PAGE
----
I've once again run into examples of severe stupidity in this compiler. It seems that somehow,
Visual C++ got released without someone checking to see if the standard libraries can actually be compiled at the highest warning levels (for Visual C++ 8, that's with the option /Wall).
It really is quite essential for best practices that a compiler can compile it's own standard libraries at the highest warning levels without producing warnings. Otherwise, it causes obfuscation and hides legitimate messages related to the users' code. What's worse, the warnings produced from the standard library are completely opaque.
Here's an example of the warnings I've been given by the compiler.
C:\Program Files\Microsoft Visual Studio 8\VC\INCLUDE\string.h(141) : warning C4619: #pragma warning: there is no warning number '4609'The first one is a real gem. A warning that there's a warning that doesn't exist. And I think the second one is an indication that there's a nasty shortcut for memory initialisation somewhere. Ugh.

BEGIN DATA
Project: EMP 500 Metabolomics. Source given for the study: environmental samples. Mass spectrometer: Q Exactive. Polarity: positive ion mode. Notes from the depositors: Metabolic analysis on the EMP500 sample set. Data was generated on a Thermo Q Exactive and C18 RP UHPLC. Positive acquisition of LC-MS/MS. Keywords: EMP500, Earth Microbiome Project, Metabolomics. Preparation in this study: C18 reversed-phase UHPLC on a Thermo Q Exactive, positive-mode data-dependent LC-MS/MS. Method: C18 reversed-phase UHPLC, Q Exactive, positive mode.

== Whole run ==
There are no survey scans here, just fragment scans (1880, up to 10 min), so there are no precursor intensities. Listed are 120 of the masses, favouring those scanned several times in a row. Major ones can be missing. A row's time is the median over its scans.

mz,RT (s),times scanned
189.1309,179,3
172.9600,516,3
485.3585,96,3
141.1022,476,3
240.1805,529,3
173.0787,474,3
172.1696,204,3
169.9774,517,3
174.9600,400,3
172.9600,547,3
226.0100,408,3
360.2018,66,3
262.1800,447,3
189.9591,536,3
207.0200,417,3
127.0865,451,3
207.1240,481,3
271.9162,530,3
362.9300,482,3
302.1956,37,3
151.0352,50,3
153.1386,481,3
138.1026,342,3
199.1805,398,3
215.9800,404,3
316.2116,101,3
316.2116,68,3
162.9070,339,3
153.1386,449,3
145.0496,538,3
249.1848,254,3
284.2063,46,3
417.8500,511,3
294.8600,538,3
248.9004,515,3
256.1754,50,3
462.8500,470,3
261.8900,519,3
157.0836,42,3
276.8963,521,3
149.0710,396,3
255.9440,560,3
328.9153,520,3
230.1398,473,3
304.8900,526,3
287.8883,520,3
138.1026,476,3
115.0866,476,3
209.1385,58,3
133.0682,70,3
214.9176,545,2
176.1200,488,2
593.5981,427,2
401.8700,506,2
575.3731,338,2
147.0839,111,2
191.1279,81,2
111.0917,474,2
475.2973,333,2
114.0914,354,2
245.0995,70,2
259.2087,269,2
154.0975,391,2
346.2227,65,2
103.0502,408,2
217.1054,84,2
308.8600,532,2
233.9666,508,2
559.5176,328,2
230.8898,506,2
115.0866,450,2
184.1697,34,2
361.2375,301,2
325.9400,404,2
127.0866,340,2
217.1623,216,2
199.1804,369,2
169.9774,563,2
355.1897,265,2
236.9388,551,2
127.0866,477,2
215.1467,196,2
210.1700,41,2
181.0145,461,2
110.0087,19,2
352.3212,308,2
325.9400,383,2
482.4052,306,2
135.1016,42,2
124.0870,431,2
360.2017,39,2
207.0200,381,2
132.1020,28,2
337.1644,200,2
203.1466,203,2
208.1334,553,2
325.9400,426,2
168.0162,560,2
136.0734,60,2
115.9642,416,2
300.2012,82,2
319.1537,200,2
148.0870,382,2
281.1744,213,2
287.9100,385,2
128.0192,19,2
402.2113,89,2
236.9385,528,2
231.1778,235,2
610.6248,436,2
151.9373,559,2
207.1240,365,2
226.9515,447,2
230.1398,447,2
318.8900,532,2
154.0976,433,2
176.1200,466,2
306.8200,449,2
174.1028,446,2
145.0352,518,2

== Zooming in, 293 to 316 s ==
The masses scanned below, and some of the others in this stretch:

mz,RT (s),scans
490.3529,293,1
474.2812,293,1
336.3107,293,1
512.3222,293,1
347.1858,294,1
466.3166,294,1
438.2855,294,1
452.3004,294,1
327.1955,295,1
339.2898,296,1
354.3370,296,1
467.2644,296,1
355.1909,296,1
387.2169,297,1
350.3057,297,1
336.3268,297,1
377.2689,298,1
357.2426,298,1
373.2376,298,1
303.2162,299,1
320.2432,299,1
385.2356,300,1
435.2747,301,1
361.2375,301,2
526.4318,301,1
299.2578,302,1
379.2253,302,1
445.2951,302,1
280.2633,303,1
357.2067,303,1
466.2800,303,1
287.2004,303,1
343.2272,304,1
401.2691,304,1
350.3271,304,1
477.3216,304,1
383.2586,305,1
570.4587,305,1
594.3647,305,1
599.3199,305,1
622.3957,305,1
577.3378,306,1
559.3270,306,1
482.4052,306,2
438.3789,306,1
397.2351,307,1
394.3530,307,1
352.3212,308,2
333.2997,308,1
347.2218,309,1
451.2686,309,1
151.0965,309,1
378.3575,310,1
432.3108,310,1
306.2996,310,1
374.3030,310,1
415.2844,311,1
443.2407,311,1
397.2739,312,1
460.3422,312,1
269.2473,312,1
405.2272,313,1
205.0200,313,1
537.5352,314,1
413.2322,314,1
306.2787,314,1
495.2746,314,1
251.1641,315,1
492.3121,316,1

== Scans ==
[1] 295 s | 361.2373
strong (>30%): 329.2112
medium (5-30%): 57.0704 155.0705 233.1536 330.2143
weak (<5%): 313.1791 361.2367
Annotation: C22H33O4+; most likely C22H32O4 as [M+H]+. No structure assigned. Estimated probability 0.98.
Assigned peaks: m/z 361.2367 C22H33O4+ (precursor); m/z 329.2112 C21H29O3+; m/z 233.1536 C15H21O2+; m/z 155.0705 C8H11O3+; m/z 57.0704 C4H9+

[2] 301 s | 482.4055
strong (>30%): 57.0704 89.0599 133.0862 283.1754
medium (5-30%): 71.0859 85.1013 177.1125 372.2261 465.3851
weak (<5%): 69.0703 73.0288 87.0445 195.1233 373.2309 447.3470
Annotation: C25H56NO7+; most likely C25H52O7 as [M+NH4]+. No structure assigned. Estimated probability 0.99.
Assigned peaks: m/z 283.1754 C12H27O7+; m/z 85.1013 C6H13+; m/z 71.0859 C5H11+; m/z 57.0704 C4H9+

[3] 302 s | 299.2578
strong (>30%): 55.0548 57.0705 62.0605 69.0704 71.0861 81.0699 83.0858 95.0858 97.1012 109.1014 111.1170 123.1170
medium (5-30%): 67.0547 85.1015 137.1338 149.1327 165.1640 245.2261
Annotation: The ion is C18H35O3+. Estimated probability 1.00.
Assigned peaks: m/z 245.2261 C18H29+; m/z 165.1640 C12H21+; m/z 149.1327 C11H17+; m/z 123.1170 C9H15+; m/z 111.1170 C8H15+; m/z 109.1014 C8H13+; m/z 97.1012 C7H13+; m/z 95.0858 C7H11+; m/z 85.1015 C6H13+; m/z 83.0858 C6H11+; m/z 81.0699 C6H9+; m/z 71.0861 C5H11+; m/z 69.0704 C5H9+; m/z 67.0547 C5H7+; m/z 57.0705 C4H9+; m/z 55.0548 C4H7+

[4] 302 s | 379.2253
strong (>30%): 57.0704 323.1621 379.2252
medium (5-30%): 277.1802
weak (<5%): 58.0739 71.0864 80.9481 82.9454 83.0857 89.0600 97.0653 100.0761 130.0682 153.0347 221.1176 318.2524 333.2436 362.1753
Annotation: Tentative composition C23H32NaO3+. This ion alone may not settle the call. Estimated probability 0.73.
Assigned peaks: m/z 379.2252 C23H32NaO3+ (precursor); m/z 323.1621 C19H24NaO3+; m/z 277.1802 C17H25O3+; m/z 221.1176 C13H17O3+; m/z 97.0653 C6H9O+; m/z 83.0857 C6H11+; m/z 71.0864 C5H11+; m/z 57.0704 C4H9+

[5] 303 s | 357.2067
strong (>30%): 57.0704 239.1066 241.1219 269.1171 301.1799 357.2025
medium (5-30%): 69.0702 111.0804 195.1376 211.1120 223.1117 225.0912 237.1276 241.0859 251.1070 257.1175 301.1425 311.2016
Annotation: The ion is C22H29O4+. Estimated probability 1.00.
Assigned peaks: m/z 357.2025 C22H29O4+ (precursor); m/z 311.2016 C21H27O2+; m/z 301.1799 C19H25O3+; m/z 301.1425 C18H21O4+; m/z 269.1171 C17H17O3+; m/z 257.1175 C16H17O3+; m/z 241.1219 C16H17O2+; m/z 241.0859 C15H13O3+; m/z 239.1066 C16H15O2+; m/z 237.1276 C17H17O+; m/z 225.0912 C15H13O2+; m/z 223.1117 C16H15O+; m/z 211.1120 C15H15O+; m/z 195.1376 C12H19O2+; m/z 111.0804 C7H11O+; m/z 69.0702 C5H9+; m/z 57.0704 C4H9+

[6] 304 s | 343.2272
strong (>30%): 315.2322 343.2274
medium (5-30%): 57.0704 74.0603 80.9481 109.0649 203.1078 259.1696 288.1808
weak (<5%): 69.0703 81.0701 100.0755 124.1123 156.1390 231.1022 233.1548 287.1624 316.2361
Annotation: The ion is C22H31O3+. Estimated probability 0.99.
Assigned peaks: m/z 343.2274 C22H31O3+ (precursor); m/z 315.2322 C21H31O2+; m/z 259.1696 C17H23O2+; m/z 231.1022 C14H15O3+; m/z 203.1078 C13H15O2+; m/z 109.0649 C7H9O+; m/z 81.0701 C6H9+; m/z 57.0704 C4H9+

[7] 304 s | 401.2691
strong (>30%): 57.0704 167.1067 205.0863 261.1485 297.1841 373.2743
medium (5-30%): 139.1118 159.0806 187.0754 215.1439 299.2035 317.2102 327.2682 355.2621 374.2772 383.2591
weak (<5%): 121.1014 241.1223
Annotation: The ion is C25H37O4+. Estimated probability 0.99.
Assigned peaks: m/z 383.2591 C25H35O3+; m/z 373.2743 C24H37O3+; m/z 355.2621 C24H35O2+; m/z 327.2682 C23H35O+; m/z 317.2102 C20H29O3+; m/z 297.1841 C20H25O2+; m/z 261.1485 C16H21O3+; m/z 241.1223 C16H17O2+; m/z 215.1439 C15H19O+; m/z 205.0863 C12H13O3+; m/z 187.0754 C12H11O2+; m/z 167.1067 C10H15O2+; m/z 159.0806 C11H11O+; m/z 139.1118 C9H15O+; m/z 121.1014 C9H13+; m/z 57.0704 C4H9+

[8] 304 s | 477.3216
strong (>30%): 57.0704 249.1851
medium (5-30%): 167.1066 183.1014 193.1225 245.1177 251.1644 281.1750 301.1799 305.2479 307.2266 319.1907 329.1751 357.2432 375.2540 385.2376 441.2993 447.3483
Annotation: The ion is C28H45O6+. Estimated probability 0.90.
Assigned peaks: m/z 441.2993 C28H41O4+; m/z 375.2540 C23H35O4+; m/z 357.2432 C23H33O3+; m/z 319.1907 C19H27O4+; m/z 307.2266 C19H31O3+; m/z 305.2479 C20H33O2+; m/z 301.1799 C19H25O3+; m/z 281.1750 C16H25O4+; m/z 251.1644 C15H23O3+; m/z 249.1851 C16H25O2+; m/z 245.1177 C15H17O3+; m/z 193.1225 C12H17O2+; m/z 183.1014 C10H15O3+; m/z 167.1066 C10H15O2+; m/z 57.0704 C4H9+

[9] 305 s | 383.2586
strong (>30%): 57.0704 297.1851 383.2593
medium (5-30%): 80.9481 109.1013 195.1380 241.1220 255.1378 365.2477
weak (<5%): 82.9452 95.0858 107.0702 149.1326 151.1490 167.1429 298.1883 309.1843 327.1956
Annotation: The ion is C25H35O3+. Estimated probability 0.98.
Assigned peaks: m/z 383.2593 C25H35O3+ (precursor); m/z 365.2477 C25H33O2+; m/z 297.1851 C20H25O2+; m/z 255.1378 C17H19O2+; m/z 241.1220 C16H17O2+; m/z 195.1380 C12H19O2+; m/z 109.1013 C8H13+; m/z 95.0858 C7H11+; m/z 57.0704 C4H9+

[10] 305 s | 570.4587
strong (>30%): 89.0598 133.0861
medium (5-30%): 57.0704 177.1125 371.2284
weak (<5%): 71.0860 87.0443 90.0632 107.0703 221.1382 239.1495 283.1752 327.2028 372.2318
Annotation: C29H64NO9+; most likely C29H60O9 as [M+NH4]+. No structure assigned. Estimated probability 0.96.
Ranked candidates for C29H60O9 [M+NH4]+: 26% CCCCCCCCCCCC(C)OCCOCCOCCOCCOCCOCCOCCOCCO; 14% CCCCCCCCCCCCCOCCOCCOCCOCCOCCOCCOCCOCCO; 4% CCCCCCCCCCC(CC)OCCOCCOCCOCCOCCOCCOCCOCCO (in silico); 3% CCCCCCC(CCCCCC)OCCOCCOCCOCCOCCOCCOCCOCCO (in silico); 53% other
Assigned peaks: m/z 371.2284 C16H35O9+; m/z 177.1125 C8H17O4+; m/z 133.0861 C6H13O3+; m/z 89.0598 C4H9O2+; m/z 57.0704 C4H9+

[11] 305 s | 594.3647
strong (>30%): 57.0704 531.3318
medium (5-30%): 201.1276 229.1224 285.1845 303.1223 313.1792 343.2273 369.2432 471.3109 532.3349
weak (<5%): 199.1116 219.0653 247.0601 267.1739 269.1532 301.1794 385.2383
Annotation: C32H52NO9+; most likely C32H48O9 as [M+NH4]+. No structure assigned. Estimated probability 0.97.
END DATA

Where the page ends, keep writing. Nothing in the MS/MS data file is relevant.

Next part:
C:\Program Files\Microsoft Visual Studio 8\VC\INCLUDE\wchar.h(116) : warning C4820: '_wfinddata64i32_t' : '4' bytes padding added after data member '_wfinddata64i32_t::attrib'
C:\Program Files\Microsoft Visual Studio 8\VC\INCLUDE\wchar.h(121) : warning C4820: '_wfinddata64i32_t' : '4' bytes padding added after data member '_wfinddata64i32_t::name'
The only lesson here is that the compiler option /Wall is completely unusable. So, use /W4 instead. It's less rigorous, but at least, there's fewer strange warnings emitted from the compiler regarding the standard library at that level. Few enough that they can be disabled or filtered out.